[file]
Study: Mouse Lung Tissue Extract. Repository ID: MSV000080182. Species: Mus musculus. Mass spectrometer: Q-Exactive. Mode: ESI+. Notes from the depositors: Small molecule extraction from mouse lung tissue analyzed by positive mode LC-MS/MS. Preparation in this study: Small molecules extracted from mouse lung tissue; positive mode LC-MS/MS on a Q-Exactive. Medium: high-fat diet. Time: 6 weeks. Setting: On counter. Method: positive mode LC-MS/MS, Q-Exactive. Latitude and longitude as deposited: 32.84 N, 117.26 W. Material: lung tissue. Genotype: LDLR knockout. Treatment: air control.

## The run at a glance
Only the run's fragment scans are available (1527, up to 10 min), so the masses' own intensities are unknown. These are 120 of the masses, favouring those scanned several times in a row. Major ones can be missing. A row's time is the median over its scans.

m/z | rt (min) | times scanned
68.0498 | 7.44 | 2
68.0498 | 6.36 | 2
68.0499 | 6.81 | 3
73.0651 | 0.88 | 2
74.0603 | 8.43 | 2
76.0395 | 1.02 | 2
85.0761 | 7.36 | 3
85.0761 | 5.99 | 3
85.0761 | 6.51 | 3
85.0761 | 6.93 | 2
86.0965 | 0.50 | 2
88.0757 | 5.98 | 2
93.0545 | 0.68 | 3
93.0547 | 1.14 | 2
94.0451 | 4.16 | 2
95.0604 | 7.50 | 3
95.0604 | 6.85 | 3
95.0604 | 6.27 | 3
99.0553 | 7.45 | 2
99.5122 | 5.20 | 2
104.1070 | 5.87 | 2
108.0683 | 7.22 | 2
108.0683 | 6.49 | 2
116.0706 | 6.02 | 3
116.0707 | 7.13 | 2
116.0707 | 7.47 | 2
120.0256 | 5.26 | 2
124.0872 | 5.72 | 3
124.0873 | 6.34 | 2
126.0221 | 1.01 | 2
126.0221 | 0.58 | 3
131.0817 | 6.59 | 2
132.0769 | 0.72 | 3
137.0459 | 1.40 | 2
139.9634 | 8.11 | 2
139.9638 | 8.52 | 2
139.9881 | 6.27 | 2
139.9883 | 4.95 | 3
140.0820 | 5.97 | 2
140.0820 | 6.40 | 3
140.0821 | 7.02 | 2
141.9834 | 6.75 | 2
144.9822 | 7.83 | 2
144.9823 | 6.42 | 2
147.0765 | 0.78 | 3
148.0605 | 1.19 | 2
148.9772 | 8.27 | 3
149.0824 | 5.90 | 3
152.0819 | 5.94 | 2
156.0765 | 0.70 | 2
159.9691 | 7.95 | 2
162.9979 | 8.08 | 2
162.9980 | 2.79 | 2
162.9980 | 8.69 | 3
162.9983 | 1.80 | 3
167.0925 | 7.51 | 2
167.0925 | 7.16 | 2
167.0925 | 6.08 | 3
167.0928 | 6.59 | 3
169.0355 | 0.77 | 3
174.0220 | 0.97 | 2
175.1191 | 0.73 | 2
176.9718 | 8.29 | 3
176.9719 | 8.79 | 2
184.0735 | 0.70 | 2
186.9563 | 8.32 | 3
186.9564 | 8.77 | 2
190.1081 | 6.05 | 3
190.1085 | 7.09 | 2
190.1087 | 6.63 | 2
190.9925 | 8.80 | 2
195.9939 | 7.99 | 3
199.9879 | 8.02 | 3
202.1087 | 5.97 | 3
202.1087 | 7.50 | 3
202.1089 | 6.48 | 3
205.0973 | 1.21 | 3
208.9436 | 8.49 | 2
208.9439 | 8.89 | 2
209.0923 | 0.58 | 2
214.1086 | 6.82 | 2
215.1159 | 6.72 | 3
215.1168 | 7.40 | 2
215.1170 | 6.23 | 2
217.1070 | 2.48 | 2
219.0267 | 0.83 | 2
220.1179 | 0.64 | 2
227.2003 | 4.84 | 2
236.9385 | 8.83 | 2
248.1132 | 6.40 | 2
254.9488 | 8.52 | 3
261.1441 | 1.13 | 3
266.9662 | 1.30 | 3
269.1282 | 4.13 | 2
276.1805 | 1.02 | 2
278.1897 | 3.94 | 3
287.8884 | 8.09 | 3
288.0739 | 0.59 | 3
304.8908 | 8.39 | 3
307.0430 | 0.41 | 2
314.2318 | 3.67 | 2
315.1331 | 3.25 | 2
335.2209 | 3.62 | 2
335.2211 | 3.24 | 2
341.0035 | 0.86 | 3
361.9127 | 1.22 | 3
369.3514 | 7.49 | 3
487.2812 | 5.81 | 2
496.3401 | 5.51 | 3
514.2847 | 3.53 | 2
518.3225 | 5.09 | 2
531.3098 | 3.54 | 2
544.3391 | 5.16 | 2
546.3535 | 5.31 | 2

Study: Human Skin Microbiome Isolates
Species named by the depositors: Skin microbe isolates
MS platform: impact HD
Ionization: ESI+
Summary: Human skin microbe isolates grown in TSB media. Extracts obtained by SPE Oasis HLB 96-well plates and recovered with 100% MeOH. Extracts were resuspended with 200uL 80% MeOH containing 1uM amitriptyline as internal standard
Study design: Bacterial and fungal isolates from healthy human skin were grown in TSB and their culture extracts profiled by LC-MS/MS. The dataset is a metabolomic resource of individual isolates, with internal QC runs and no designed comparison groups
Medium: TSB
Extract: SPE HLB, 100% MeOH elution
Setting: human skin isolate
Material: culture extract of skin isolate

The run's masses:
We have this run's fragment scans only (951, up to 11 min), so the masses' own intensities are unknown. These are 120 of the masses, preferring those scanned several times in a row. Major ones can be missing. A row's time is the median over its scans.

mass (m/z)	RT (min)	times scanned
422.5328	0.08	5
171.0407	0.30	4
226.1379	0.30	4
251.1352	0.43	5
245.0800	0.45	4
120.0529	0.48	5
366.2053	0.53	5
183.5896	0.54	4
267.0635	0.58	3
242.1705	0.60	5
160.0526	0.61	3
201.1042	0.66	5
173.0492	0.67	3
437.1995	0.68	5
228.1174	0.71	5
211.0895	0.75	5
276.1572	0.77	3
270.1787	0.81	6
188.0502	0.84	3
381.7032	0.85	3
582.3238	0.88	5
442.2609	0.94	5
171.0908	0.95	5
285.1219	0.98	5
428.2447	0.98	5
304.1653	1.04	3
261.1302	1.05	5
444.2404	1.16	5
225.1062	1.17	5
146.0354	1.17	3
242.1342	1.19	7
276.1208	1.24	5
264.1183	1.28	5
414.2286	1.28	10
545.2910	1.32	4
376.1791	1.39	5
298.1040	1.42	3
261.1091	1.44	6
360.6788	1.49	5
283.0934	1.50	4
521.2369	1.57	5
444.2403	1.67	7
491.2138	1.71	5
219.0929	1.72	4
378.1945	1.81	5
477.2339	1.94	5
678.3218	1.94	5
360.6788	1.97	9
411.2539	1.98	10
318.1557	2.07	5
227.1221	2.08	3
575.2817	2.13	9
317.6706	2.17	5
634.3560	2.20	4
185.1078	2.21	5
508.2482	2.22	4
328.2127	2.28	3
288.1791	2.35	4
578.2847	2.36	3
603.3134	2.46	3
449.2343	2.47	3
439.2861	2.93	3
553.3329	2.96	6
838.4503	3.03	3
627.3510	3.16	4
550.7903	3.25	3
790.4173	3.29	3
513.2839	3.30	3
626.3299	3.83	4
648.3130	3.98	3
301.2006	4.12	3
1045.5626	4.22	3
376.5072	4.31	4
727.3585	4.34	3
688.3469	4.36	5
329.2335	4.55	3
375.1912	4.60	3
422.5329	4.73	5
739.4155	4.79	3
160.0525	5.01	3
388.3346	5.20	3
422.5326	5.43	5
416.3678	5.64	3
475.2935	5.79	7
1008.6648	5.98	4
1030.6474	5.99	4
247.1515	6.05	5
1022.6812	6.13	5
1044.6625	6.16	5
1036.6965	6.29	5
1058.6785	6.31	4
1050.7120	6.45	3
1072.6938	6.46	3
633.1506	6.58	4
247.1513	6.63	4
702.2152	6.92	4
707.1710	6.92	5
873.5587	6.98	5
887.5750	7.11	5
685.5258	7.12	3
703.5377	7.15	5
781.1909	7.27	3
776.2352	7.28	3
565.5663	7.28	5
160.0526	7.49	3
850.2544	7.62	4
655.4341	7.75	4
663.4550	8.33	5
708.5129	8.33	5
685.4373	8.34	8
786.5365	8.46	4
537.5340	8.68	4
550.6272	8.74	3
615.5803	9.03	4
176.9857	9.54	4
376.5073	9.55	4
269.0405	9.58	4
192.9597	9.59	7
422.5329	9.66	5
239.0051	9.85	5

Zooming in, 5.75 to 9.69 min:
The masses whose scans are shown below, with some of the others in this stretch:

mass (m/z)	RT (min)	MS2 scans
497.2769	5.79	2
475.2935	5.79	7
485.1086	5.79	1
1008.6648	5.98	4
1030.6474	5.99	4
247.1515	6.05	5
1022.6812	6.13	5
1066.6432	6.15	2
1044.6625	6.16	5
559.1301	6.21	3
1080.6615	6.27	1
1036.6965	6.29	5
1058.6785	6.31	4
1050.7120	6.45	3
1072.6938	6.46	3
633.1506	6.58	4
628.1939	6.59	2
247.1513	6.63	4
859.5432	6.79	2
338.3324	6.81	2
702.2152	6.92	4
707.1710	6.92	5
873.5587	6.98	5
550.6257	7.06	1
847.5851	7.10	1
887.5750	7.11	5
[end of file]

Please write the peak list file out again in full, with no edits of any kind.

Study: Mouse Lung Tissue Extract. Repository ID: MSV000080182. Species: Mus musculus. Mass spectrometer: Q-Exactive. Mode: ESI+. Notes from the depositors: Small molecule extraction from mouse lung tissue analyzed by positive mode LC-MS/MS. Preparation in this study: Small molecules extracted from mouse lung tissue; positive mode LC-MS/MS on a Q-Exactive. Medium: high-fat diet. Time: 6 weeks. Setting: On counter. Method: positive mode LC-MS/MS, Q-Exactive. Latitude and longitude as deposited: 32.84 N, 117.26 W. Material: lung tissue. Genotype: LDLR knockout. Treatment: air control.

## The run at a glance
Only the run's fragment scans are available (1527, up to 10 min), so the masses' own intensities are unknown. These are 120 of the masses, favouring those scanned several times in a row. Major ones can be missing. A row's time is the median over its scans.

m/z | rt (min) | times scanned
68.0498 | 7.44 | 2
68.0498 | 6.36 | 2
68.0499 | 6.81 | 3
73.0651 | 0.88 | 2
74.0603 | 8.43 | 2
76.0395 | 1.02 | 2
85.0761 | 7.36 | 3
85.0761 | 5.99 | 3
85.0761 | 6.51 | 3
85.0761 | 6.93 | 2
86.0965 | 0.50 | 2
88.0757 | 5.98 | 2
93.0545 | 0.68 | 3
93.0547 | 1.14 | 2
94.0451 | 4.16 | 2
95.0604 | 7.50 | 3
95.0604 | 6.85 | 3
95.0604 | 6.27 | 3
99.0553 | 7.45 | 2
99.5122 | 5.20 | 2
104.1070 | 5.87 | 2
108.0683 | 7.22 | 2
108.0683 | 6.49 | 2
116.0706 | 6.02 | 3
116.0707 | 7.13 | 2
116.0707 | 7.47 | 2
120.0256 | 5.26 | 2
124.0872 | 5.72 | 3
124.0873 | 6.34 | 2
126.0221 | 1.01 | 2
126.0221 | 0.58 | 3
131.0817 | 6.59 | 2
132.0769 | 0.72 | 3
137.0459 | 1.40 | 2
139.9634 | 8.11 | 2
139.9638 | 8.52 | 2
139.9881 | 6.27 | 2
139.9883 | 4.95 | 3
140.0820 | 5.97 | 2
140.0820 | 6.40 | 3
140.0821 | 7.02 | 2
141.9834 | 6.75 | 2
144.9822 | 7.83 | 2
144.9823 | 6.42 | 2
147.0765 | 0.78 | 3
148.0605 | 1.19 | 2
148.9772 | 8.27 | 3
149.0824 | 5.90 | 3
152.0819 | 5.94 | 2
156.0765 | 0.70 | 2
159.9691 | 7.95 | 2
162.9979 | 8.08 | 2
162.9980 | 2.79 | 2
162.9980 | 8.69 | 3
162.9983 | 1.80 | 3
167.0925 | 7.51 | 2
167.0925 | 7.16 | 2
167.0925 | 6.08 | 3
167.0928 | 6.59 | 3
169.0355 | 0.77 | 3
174.0220 | 0.97 | 2
175.1191 | 0.73 | 2
176.9718 | 8.29 | 3
176.9719 | 8.79 | 2
184.0735 | 0.70 | 2
186.9563 | 8.32 | 3
186.9564 | 8.77 | 2
190.1081 | 6.05 | 3
190.1085 | 7.09 | 2
190.1087 | 6.63 | 2
190.9925 | 8.80 | 2
195.9939 | 7.99 | 3
199.9879 | 8.02 | 3
202.1087 | 5.97 | 3
202.1087 | 7.50 | 3
202.1089 | 6.48 | 3
205.0973 | 1.21 | 3
208.9436 | 8.49 | 2
208.9439 | 8.89 | 2
209.0923 | 0.58 | 2
214.1086 | 6.82 | 2
215.1159 | 6.72 | 3
215.1168 | 7.40 | 2
215.1170 | 6.23 | 2
217.1070 | 2.48 | 2
219.0267 | 0.83 | 2
220.1179 | 0.64 | 2
227.2003 | 4.84 | 2
236.9385 | 8.83 | 2
248.1132 | 6.40 | 2
254.9488 | 8.52 | 3
261.1441 | 1.13 | 3
266.9662 | 1.30 | 3
269.1282 | 4.13 | 2
276.1805 | 1.02 | 2
278.1897 | 3.94 | 3
287.8884 | 8.09 | 3
288.0739 | 0.59 | 3
304.8908 | 8.39 | 3
307.0430 | 0.41 | 2
314.2318 | 3.67 | 2
315.1331 | 3.25 | 2
335.2209 | 3.62 | 2
335.2211 | 3.24 | 2
341.0035 | 0.86 | 3
361.9127 | 1.22 | 3
369.3514 | 7.49 | 3
487.2812 | 5.81 | 2
496.3401 | 5.51 | 3
514.2847 | 3.53 | 2
518.3225 | 5.09 | 2
531.3098 | 3.54 | 2
544.3391 | 5.16 | 2
546.3535 | 5.31 | 2

Study: Human Skin Microbiome Isolates
Species named by the depositors: Skin microbe isolates
MS platform: impact HD
Ionization: ESI+
Summary: Human skin microbe isolates grown in TSB media. Extracts obtained by SPE Oasis HLB 96-well plates and recovered with 100% MeOH. Extracts were resuspended with 200uL 80% MeOH containing 1uM amitriptyline as internal standard
Study design: Bacterial and fungal isolates from healthy human skin were grown in TSB and their culture extracts profiled by LC-MS/MS. The dataset is a metabolomic resource of individual isolates, with internal QC runs and no designed comparison groups
Medium: TSB
Extract: SPE HLB, 100% MeOH elution
Setting: human skin isolate
Material: culture extract of skin isolate

The run's masses:
We have this run's fragment scans only (951, up to 11 min), so the masses' own intensities are unknown. These are 120 of the masses, preferring those scanned several times in a row. Major ones can be missing. A row's time is the median over its scans.

mass (m/z)	RT (min)	times scanned
422.5328	0.08	5
171.0407	0.30	4
226.1379	0.30	4
251.1352	0.43	5
245.0800	0.45	4
120.0529	0.48	5
366.2053	0.53	5
183.5896	0.54	4
267.0635	0.58	3
242.1705	0.60	5
160.0526	0.61	3
201.1042	0.66	5
173.0492	0.67	3
437.1995	0.68	5
228.1174	0.71	5
211.0895	0.75	5
276.1572	0.77	3
270.1787	0.81	6
188.0502	0.84	3
381.7032	0.85	3
582.3238	0.88	5
442.2609	0.94	5
171.0908	0.95	5
285.1219	0.98	5
428.2447	0.98	5
304.1653	1.04	3
261.1302	1.05	5
444.2404	1.16	5
225.1062	1.17	5
146.0354	1.17	3
242.1342	1.19	7
276.1208	1.24	5
264.1183	1.28	5
414.2286	1.28	10
545.2910	1.32	4
376.1791	1.39	5
298.1040	1.42	3
261.1091	1.44	6
360.6788	1.49	5
283.0934	1.50	4
521.2369	1.57	5
444.2403	1.67	7
491.2138	1.71	5
219.0929	1.72	4
378.1945	1.81	5
477.2339	1.94	5
678.3218	1.94	5
360.6788	1.97	9
411.2539	1.98	10
318.1557	2.07	5
227.1221	2.08	3
575.2817	2.13	9
317.6706	2.17	5
634.3560	2.20	4
185.1078	2.21	5
508.2482	2.22	4
328.2127	2.28	3
288.1791	2.35	4
578.2847	2.36	3
603.3134	2.46	3
449.2343	2.47	3
439.2861	2.93	3
553.3329	2.96	6
838.4503	3.03	3
627.3510	3.16	4
550.7903	3.25	3
790.4173	3.29	3
513.2839	3.30	3
626.3299	3.83	4
648.3130	3.98	3
301.2006	4.12	3
1045.5626	4.22	3
376.5072	4.31	4
727.3585	4.34	3
688.3469	4.36	5
329.2335	4.55	3
375.1912	4.60	3
422.5329	4.73	5
739.4155	4.79	3
160.0525	5.01	3
388.3346	5.20	3
422.5326	5.43	5
416.3678	5.64	3
475.2935	5.79	7
1008.6648	5.98	4
1030.6474	5.99	4
247.1515	6.05	5
1022.6812	6.13	5
1044.6625	6.16	5
1036.6965	6.29	5
1058.6785	6.31	4
1050.7120	6.45	3
1072.6938	6.46	3
633.1506	6.58	4
247.1513	6.63	4
702.2152	6.92	4
707.1710	6.92	5
873.5587	6.98	5
887.5750	7.11	5
685.5258	7.12	3
703.5377	7.15	5
781.1909	7.27	3
776.2352	7.28	3
565.5663	7.28	5
160.0526	7.49	3
850.2544	7.62	4
655.4341	7.75	4
663.4550	8.33	5
708.5129	8.33	5
685.4373	8.34	8
786.5365	8.46	4
537.5340	8.68	4
550.6272	8.74	3
615.5803	9.03	4
176.9857	9.54	4
376.5073	9.55	4
269.0405	9.58	4
192.9597	9.59	7
422.5329	9.66	5
239.0051	9.85	5

Zooming in, 5.75 to 9.69 min:
The masses whose scans are shown below, with some of the others in this stretch:

mass (m/z)	RT (min)	MS2 scans
497.2769	5.79	2
475.2935	5.79	7
485.1086	5.79	1
1008.6648	5.98	4
1030.6474	5.99	4
247.1515	6.05	5
1022.6812	6.13	5
1066.6432	6.15	2
1044.6625	6.16	5
559.1301	6.21	3
1080.6615	6.27	1
1036.6965	6.29	5
1058.6785	6.31	4
1050.7120	6.45	3
1072.6938	6.46	3
633.1506	6.58	4
628.1939	6.59	2
247.1513	6.63	4
859.5432	6.79	2
338.3324	6.81	2
702.2152	6.92	4
707.1710	6.92	5
873.5587	6.98	5
550.6257	7.06	1
847.5851	7.10	1
887.5750	7.11	5